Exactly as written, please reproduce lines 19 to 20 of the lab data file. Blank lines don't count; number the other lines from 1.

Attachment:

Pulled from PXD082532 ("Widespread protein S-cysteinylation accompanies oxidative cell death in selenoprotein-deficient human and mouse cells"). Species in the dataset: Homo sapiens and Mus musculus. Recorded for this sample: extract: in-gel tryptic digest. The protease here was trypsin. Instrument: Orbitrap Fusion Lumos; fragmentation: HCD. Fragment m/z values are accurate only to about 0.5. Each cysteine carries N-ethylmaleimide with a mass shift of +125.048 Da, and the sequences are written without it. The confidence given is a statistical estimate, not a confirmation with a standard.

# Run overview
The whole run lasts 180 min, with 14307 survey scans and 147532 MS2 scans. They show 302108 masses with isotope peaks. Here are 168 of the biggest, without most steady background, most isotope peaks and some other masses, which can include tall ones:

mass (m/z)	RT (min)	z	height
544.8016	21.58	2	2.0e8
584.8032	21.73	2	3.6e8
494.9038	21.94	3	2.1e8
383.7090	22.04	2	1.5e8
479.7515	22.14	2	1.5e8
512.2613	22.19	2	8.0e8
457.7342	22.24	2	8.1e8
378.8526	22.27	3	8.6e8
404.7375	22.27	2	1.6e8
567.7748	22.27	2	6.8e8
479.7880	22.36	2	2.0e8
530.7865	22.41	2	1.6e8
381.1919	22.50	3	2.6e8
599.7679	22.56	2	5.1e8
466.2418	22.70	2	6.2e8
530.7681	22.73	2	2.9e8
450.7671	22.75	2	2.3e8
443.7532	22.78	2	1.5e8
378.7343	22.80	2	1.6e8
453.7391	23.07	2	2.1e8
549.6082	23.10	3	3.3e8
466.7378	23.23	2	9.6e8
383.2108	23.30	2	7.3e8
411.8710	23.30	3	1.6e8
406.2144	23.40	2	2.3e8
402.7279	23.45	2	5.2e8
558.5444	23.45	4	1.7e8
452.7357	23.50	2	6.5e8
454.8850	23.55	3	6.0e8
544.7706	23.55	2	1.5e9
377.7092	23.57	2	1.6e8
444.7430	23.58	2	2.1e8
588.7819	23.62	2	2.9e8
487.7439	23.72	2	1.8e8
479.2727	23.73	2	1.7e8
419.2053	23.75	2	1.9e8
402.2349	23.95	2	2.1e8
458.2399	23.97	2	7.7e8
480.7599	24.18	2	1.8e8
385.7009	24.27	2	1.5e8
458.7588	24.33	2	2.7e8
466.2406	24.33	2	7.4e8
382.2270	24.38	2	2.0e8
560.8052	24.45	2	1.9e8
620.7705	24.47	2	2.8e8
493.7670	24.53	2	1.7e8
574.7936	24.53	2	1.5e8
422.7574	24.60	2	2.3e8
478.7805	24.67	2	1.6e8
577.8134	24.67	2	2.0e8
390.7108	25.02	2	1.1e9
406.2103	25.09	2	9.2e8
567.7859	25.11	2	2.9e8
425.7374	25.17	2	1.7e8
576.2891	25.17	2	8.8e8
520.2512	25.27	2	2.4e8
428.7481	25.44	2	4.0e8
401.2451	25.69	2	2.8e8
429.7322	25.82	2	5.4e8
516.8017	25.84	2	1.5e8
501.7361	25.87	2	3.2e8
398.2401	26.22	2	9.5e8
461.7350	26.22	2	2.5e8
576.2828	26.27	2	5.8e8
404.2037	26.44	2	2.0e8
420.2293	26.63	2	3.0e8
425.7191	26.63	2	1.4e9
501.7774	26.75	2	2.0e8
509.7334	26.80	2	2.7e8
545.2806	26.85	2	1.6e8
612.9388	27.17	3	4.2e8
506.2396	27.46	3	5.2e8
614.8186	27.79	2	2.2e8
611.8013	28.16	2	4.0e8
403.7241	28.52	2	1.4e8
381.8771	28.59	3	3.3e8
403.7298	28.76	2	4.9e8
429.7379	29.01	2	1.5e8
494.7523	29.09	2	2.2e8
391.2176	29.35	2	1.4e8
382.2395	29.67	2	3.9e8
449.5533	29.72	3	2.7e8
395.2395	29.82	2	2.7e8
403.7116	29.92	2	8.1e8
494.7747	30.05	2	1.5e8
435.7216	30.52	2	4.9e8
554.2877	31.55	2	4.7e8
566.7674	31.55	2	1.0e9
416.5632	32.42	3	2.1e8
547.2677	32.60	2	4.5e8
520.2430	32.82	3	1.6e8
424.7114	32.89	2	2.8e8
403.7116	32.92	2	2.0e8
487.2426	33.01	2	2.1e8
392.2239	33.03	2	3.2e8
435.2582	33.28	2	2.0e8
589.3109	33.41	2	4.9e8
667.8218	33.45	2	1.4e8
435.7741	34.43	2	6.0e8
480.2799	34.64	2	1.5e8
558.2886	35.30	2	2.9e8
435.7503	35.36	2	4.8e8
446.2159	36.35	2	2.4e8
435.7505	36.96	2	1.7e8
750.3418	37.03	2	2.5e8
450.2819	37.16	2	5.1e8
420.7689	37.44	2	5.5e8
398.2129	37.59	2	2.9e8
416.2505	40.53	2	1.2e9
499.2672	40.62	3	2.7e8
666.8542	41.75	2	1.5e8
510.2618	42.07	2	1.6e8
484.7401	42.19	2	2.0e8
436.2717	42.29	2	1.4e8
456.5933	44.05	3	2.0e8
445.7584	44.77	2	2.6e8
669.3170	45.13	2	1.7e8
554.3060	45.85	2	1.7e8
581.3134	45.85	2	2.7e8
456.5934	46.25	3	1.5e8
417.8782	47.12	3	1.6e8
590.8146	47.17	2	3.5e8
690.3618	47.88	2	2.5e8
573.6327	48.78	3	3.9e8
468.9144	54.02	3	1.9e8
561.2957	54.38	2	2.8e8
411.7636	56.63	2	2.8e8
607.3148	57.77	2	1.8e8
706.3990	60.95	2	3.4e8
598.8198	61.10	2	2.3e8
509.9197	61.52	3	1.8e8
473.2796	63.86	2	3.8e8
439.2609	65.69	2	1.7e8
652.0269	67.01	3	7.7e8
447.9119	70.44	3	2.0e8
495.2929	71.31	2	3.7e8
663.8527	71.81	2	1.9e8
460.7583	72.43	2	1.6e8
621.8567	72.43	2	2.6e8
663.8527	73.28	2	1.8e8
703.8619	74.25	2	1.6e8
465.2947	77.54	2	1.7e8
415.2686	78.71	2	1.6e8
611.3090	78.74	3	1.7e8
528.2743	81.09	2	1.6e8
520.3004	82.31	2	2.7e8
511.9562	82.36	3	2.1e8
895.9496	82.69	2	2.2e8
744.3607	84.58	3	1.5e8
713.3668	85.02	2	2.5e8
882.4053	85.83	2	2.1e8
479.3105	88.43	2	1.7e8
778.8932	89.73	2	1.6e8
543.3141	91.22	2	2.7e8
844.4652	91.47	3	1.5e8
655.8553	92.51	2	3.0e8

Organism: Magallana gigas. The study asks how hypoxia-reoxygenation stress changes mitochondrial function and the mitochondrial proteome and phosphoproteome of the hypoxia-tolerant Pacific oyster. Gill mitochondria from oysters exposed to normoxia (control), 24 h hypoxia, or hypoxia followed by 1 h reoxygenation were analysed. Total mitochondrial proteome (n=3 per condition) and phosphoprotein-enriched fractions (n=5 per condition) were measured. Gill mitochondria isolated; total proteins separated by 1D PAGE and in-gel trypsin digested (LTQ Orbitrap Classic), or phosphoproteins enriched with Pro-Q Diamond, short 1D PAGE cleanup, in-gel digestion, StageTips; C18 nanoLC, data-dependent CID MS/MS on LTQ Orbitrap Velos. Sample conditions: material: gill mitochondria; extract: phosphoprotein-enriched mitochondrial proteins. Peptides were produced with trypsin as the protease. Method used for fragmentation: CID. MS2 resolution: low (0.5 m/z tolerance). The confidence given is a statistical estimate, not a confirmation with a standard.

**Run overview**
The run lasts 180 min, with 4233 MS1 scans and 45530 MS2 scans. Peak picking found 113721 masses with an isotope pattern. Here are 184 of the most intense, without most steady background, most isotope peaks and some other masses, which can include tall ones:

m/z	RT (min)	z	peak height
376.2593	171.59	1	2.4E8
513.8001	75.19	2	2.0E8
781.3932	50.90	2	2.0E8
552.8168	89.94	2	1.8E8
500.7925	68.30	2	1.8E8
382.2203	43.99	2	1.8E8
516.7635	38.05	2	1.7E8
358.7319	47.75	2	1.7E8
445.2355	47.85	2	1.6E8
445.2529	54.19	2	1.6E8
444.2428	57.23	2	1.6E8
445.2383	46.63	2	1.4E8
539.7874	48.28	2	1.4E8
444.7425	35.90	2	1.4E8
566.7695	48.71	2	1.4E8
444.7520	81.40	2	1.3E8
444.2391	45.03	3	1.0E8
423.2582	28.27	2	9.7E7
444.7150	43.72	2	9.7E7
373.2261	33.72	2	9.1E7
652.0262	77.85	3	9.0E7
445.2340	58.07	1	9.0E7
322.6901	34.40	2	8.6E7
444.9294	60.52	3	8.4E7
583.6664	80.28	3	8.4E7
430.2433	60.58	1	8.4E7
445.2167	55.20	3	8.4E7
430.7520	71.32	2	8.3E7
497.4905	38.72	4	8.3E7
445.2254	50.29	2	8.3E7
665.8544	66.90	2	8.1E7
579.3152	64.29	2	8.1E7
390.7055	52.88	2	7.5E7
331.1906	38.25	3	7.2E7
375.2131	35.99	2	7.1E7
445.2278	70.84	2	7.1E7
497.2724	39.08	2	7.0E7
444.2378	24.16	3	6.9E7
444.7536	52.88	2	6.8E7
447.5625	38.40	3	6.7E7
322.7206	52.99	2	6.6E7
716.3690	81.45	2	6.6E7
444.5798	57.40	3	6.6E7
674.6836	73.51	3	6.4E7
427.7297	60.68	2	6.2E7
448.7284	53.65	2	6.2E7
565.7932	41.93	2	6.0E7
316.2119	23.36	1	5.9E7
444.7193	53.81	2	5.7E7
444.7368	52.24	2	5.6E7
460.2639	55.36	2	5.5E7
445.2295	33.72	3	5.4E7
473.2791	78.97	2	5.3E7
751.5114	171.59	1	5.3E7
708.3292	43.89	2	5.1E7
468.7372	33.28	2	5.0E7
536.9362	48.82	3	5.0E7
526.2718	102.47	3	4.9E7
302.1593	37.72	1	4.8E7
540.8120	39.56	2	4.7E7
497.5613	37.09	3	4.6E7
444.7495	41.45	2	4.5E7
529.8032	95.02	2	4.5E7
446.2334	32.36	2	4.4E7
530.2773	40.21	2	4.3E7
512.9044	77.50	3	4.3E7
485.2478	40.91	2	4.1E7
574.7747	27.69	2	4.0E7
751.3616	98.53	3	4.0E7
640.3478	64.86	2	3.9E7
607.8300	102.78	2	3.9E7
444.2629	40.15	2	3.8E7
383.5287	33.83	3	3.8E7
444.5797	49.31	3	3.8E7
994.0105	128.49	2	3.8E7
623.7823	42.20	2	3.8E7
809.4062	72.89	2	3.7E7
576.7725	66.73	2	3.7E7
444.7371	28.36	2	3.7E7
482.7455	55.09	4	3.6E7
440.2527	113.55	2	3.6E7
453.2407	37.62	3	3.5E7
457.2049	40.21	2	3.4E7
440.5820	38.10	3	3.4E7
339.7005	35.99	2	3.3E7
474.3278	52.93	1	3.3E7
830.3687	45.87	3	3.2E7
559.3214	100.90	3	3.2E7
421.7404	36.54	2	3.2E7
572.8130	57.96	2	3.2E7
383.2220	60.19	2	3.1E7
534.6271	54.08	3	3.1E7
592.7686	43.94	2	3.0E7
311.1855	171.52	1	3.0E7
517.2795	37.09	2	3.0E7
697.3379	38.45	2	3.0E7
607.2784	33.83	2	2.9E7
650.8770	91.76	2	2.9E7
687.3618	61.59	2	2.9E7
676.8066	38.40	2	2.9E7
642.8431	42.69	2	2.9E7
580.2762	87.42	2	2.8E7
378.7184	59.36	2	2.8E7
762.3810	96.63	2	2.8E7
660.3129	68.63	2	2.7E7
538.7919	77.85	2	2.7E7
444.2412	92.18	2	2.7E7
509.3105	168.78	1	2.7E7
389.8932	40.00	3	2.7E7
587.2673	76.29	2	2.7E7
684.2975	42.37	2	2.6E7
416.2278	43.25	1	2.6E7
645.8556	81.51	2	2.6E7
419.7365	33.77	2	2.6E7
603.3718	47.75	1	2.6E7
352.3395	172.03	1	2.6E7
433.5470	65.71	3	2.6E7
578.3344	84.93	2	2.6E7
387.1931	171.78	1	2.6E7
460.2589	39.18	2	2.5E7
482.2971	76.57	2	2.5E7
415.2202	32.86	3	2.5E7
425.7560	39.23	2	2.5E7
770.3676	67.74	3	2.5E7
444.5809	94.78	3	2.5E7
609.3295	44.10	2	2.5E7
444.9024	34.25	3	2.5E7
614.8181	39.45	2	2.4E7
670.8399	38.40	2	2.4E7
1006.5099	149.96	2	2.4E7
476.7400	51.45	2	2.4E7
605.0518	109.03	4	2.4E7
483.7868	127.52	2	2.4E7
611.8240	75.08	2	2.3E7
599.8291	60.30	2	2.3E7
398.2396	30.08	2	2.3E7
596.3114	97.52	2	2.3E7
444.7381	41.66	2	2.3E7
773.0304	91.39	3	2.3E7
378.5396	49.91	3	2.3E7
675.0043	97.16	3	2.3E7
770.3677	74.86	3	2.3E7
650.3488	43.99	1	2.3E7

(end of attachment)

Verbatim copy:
466.2418	22.70	2	6.2e8
530.7681	22.73	2	2.9e8